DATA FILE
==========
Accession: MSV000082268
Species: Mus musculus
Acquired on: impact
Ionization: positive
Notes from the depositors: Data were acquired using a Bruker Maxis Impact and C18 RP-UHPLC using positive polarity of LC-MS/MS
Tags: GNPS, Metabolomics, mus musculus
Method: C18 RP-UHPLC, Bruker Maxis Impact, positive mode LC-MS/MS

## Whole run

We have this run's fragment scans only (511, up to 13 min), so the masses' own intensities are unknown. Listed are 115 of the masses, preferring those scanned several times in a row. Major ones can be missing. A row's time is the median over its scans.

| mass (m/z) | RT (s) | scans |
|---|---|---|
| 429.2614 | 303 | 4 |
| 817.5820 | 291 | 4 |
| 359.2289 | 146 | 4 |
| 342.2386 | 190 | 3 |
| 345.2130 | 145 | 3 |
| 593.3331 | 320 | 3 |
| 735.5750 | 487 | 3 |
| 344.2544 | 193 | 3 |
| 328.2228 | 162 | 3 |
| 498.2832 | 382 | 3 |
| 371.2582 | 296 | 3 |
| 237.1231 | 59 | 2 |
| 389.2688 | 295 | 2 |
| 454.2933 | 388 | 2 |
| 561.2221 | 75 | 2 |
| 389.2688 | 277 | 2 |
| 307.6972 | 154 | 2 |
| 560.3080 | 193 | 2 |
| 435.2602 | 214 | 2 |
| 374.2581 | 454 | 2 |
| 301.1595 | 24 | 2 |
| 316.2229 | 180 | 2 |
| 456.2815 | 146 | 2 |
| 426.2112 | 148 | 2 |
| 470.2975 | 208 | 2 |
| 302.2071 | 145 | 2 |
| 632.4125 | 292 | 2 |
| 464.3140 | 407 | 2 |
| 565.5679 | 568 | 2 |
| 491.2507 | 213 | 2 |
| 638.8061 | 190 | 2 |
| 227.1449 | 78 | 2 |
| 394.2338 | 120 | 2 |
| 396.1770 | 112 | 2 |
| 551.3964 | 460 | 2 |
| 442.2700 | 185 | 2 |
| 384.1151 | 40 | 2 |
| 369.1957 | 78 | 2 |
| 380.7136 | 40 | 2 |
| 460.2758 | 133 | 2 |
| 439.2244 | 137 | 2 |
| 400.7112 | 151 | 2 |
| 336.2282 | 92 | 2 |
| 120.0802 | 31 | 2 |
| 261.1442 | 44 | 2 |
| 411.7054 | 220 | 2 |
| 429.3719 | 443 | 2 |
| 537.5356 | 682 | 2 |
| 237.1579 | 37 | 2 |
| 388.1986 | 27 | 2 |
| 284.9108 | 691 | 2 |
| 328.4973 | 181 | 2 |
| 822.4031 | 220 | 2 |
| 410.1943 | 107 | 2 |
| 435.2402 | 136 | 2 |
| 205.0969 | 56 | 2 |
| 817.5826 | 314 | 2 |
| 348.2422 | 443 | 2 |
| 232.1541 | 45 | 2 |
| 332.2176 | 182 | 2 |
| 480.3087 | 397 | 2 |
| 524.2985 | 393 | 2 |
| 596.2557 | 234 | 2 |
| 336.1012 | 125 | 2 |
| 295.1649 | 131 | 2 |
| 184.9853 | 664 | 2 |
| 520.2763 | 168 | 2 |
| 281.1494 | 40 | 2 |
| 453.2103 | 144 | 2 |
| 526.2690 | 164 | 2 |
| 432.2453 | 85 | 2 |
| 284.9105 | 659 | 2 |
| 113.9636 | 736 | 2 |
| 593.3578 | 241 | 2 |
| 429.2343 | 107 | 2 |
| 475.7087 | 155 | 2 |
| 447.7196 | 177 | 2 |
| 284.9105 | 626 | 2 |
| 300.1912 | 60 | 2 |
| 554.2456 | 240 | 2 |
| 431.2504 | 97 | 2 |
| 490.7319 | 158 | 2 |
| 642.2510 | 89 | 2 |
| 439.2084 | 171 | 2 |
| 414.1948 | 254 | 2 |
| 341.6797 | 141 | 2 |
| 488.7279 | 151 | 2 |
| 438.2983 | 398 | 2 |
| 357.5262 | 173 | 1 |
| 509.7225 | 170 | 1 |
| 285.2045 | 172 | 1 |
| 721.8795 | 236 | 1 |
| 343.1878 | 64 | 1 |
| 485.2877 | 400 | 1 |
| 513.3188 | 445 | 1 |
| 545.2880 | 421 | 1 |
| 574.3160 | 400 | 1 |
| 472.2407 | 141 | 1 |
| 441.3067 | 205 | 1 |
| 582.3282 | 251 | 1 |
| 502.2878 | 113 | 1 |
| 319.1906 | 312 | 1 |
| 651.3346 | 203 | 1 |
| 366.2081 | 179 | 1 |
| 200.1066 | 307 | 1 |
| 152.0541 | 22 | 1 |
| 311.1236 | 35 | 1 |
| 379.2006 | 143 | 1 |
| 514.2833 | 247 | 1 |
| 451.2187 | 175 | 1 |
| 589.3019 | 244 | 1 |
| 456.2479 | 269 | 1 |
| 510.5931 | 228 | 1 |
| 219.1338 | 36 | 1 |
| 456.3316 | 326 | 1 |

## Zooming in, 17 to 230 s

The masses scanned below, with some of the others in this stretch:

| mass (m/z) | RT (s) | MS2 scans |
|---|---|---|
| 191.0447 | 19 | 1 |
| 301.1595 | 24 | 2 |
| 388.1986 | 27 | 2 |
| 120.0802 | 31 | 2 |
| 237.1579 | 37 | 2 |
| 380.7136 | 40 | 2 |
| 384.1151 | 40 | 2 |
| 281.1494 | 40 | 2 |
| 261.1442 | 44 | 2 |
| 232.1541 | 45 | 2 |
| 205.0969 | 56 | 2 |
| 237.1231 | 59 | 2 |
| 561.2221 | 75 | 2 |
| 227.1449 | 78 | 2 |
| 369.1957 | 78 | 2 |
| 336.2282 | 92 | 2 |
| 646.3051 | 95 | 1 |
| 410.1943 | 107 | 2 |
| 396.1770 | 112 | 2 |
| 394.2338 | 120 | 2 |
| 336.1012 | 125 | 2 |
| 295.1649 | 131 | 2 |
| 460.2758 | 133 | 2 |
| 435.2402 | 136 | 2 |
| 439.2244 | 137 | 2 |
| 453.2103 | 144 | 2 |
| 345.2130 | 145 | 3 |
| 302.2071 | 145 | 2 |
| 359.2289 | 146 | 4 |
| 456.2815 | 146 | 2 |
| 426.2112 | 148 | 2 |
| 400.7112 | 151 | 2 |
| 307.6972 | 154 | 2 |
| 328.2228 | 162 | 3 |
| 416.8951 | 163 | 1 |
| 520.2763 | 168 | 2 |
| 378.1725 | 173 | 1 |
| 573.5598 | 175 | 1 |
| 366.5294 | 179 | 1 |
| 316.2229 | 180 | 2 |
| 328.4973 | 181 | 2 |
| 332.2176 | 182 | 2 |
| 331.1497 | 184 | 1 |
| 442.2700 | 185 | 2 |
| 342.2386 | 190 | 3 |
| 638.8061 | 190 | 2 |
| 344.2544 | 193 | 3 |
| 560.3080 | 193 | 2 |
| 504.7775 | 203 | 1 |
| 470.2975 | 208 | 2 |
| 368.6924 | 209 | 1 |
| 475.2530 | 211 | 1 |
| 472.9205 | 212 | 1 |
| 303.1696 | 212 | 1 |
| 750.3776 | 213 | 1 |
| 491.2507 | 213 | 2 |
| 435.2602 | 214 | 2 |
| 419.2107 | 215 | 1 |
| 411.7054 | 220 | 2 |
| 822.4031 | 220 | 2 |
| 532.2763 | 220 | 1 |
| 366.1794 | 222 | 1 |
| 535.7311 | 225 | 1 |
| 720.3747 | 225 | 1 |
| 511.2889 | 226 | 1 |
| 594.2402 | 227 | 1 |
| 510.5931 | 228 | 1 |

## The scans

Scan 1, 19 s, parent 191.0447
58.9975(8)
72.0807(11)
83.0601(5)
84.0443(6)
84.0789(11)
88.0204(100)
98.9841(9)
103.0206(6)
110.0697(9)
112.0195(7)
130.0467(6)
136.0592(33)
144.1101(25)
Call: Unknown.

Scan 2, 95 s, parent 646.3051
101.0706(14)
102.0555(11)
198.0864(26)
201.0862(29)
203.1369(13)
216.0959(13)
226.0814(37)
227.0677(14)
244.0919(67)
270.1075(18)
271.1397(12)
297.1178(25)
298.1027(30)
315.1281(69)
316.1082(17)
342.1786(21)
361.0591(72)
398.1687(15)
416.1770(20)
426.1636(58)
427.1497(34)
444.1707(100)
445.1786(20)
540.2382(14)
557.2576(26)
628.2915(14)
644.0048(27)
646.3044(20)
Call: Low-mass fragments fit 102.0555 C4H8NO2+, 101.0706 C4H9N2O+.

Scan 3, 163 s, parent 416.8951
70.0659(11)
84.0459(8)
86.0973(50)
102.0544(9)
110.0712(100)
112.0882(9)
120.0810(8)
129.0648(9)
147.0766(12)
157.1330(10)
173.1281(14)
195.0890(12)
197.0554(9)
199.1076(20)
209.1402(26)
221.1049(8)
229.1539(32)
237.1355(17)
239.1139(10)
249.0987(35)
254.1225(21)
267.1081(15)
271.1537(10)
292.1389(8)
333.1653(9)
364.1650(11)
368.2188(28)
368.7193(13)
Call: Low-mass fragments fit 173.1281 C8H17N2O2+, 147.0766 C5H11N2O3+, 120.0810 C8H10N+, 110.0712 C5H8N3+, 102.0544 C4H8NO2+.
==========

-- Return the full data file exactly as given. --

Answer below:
Accession: MSV000082268
Species: Mus musculus
Acquired on: impact
Ionization: positive
Notes from the depositors: Data were acquired using a Bruker Maxis Impact and C18 RP-UHPLC using positive polarity of LC-MS/MS
Tags: GNPS, Metabolomics, mus musculus
Method: C18 RP-UHPLC, Bruker Maxis Impact, positive mode LC-MS/MS

## Whole run

We have this run's fragment scans only (511, up to 13 min), so the masses' own intensities are unknown. Listed are 115 of the masses, preferring those scanned several times in a row. Major ones can be missing. A row's time is the median over its scans.

| mass (m/z) | RT (s) | scans |
|---|---|---|
| 429.2614 | 303 | 4 |
| 817.5820 | 291 | 4 |
| 359.2289 | 146 | 4 |
| 342.2386 | 190 | 3 |
| 345.2130 | 145 | 3 |
| 593.3331 | 320 | 3 |
| 735.5750 | 487 | 3 |
| 344.2544 | 193 | 3 |
| 328.2228 | 162 | 3 |
| 498.2832 | 382 | 3 |
| 371.2582 | 296 | 3 |
| 237.1231 | 59 | 2 |
| 389.2688 | 295 | 2 |
| 454.2933 | 388 | 2 |
| 561.2221 | 75 | 2 |
| 389.2688 | 277 | 2 |
| 307.6972 | 154 | 2 |
| 560.3080 | 193 | 2 |
| 435.2602 | 214 | 2 |
| 374.2581 | 454 | 2 |
| 301.1595 | 24 | 2 |
| 316.2229 | 180 | 2 |
| 456.2815 | 146 | 2 |
| 426.2112 | 148 | 2 |
| 470.2975 | 208 | 2 |
| 302.2071 | 145 | 2 |
| 632.4125 | 292 | 2 |
| 464.3140 | 407 | 2 |
| 565.5679 | 568 | 2 |
| 491.2507 | 213 | 2 |
| 638.8061 | 190 | 2 |
| 227.1449 | 78 | 2 |
| 394.2338 | 120 | 2 |
| 396.1770 | 112 | 2 |
| 551.3964 | 460 | 2 |
| 442.2700 | 185 | 2 |
| 384.1151 | 40 | 2 |
| 369.1957 | 78 | 2 |
| 380.7136 | 40 | 2 |
| 460.2758 | 133 | 2 |
| 439.2244 | 137 | 2 |
| 400.7112 | 151 | 2 |
| 336.2282 | 92 | 2 |
| 120.0802 | 31 | 2 |
| 261.1442 | 44 | 2 |
| 411.7054 | 220 | 2 |
| 429.3719 | 443 | 2 |
| 537.5356 | 682 | 2 |
| 237.1579 | 37 | 2 |
| 388.1986 | 27 | 2 |
| 284.9108 | 691 | 2 |
| 328.4973 | 181 | 2 |
| 822.4031 | 220 | 2 |
| 410.1943 | 107 | 2 |
| 435.2402 | 136 | 2 |
| 205.0969 | 56 | 2 |
| 817.5826 | 314 | 2 |
| 348.2422 | 443 | 2 |
| 232.1541 | 45 | 2 |
| 332.2176 | 182 | 2 |
| 480.3087 | 397 | 2 |
| 524.2985 | 393 | 2 |
| 596.2557 | 234 | 2 |
| 336.1012 | 125 | 2 |
| 295.1649 | 131 | 2 |
| 184.9853 | 664 | 2 |
| 520.2763 | 168 | 2 |
| 281.1494 | 40 | 2 |
| 453.2103 | 144 | 2 |
| 526.2690 | 164 | 2 |
| 432.2453 | 85 | 2 |
| 284.9105 | 659 | 2 |
| 113.9636 | 736 | 2 |
| 593.3578 | 241 | 2 |
| 429.2343 | 107 | 2 |
| 475.7087 | 155 | 2 |
| 447.7196 | 177 | 2 |
| 284.9105 | 626 | 2 |
| 300.1912 | 60 | 2 |
| 554.2456 | 240 | 2 |
| 431.2504 | 97 | 2 |
| 490.7319 | 158 | 2 |
| 642.2510 | 89 | 2 |
| 439.2084 | 171 | 2 |
| 414.1948 | 254 | 2 |
| 341.6797 | 141 | 2 |
| 488.7279 | 151 | 2 |
| 438.2983 | 398 | 2 |
| 357.5262 | 173 | 1 |
| 509.7225 | 170 | 1 |
| 285.2045 | 172 | 1 |
| 721.8795 | 236 | 1 |
| 343.1878 | 64 | 1 |
| 485.2877 | 400 | 1 |
| 513.3188 | 445 | 1 |
| 545.2880 | 421 | 1 |
| 574.3160 | 400 | 1 |
| 472.2407 | 141 | 1 |
| 441.3067 | 205 | 1 |
| 582.3282 | 251 | 1 |
| 502.2878 | 113 | 1 |
| 319.1906 | 312 | 1 |
| 651.3346 | 203 | 1 |
| 366.2081 | 179 | 1 |
| 200.1066 | 307 | 1 |
| 152.0541 | 22 | 1 |
| 311.1236 | 35 | 1 |
| 379.2006 | 143 | 1 |
| 514.2833 | 247 | 1 |
| 451.2187 | 175 | 1 |
| 589.3019 | 244 | 1 |
| 456.2479 | 269 | 1 |
| 510.5931 | 228 | 1 |
| 219.1338 | 36 | 1 |
| 456.3316 | 326 | 1 |

## Zooming in, 17 to 230 s

The masses scanned below, with some of the others in this stretch:

| mass (m/z) | RT (s) | MS2 scans |
|---|---|---|
| 191.0447 | 19 | 1 |
| 301.1595 | 24 | 2 |
| 388.1986 | 27 | 2 |
| 120.0802 | 31 | 2 |
| 237.1579 | 37 | 2 |
| 380.7136 | 40 | 2 |
| 384.1151 | 40 | 2 |
| 281.1494 | 40 | 2 |
| 261.1442 | 44 | 2 |
| 232.1541 | 45 | 2 |
| 205.0969 | 56 | 2 |
| 237.1231 | 59 | 2 |
| 561.2221 | 75 | 2 |
| 227.1449 | 78 | 2 |
| 369.1957 | 78 | 2 |
| 336.2282 | 92 | 2 |
| 646.3051 | 95 | 1 |
| 410.1943 | 107 | 2 |
| 396.1770 | 112 | 2 |
| 394.2338 | 120 | 2 |
| 336.1012 | 125 | 2 |
| 295.1649 | 131 | 2 |
| 460.2758 | 133 | 2 |
| 435.2402 | 136 | 2 |
| 439.2244 | 137 | 2 |
| 453.2103 | 144 | 2 |
| 345.2130 | 145 | 3 |
| 302.2071 | 145 | 2 |
| 359.2289 | 146 | 4 |
| 456.2815 | 146 | 2 |
| 426.2112 | 148 | 2 |
| 400.7112 | 151 | 2 |
| 307.6972 | 154 | 2 |
| 328.2228 | 162 | 3 |
| 416.8951 | 163 | 1 |
| 520.2763 | 168 | 2 |
| 378.1725 | 173 | 1 |
| 573.5598 | 175 | 1 |
| 366.5294 | 179 | 1 |
| 316.2229 | 180 | 2 |
| 328.4973 | 181 | 2 |
| 332.2176 | 182 | 2 |
| 331.1497 | 184 | 1 |
| 442.2700 | 185 | 2 |
| 342.2386 | 190 | 3 |
| 638.8061 | 190 | 2 |
| 344.2544 | 193 | 3 |
| 560.3080 | 193 | 2 |
| 504.7775 | 203 | 1 |
| 470.2975 | 208 | 2 |
| 368.6924 | 209 | 1 |
| 475.2530 | 211 | 1 |
| 472.9205 | 212 | 1 |
| 303.1696 | 212 | 1 |
| 750.3776 | 213 | 1 |
| 491.2507 | 213 | 2 |
| 435.2602 | 214 | 2 |
| 419.2107 | 215 | 1 |
| 411.7054 | 220 | 2 |
| 822.4031 | 220 | 2 |
| 532.2763 | 220 | 1 |
| 366.1794 | 222 | 1 |
| 535.7311 | 225 | 1 |
| 720.3747 | 225 | 1 |
| 511.2889 | 226 | 1 |
| 594.2402 | 227 | 1 |
| 510.5931 | 228 | 1 |

## The scans

Scan 1, 19 s, parent 191.0447
58.9975(8)
72.0807(11)
83.0601(5)
84.0443(6)
84.0789(11)
88.0204(100)
98.9841(9)
103.0206(6)
110.0697(9)
112.0195(7)
130.0467(6)
136.0592(33)
144.1101(25)
Call: Unknown.

Scan 2, 95 s, parent 646.3051
101.0706(14)
102.0555(11)
198.0864(26)
201.0862(29)
203.1369(13)
216.0959(13)
226.0814(37)
227.0677(14)
244.0919(67)
270.1075(18)
271.1397(12)
297.1178(25)
298.1027(30)
315.1281(69)
316.1082(17)
342.1786(21)
361.0591(72)
398.1687(15)
416.1770(20)
426.1636(58)
427.1497(34)
444.1707(100)
445.1786(20)
540.2382(14)
557.2576(26)
628.2915(14)
644.0048(27)
646.3044(20)
Call: Low-mass fragments fit 102.0555 C4H8NO2+, 101.0706 C4H9N2O+.

Scan 3, 163 s, parent 416.8951
70.0659(11)
84.0459(8)
86.0973(50)
102.0544(9)
110.0712(100)
112.0882(9)
120.0810(8)
129.0648(9)
147.0766(12)
157.1330(10)
173.1281(14)
195.0890(12)
197.0554(9)
199.1076(20)
209.1402(26)
221.1049(8)
229.1539(32)
237.1355(17)
239.1139(10)
249.0987(35)
254.1225(21)
267.1081(15)
271.1537(10)
292.1389(8)
333.1653(9)
364.1650(11)
368.2188(28)
368.7193(13)
Call: Low-mass fragments fit 173.1281 C8H17N2O2+, 147.0766 C5H11N2O3+, 120.0810 C8H10N+, 110.0712 C5H8N3+, 102.0544 C4H8NO2+.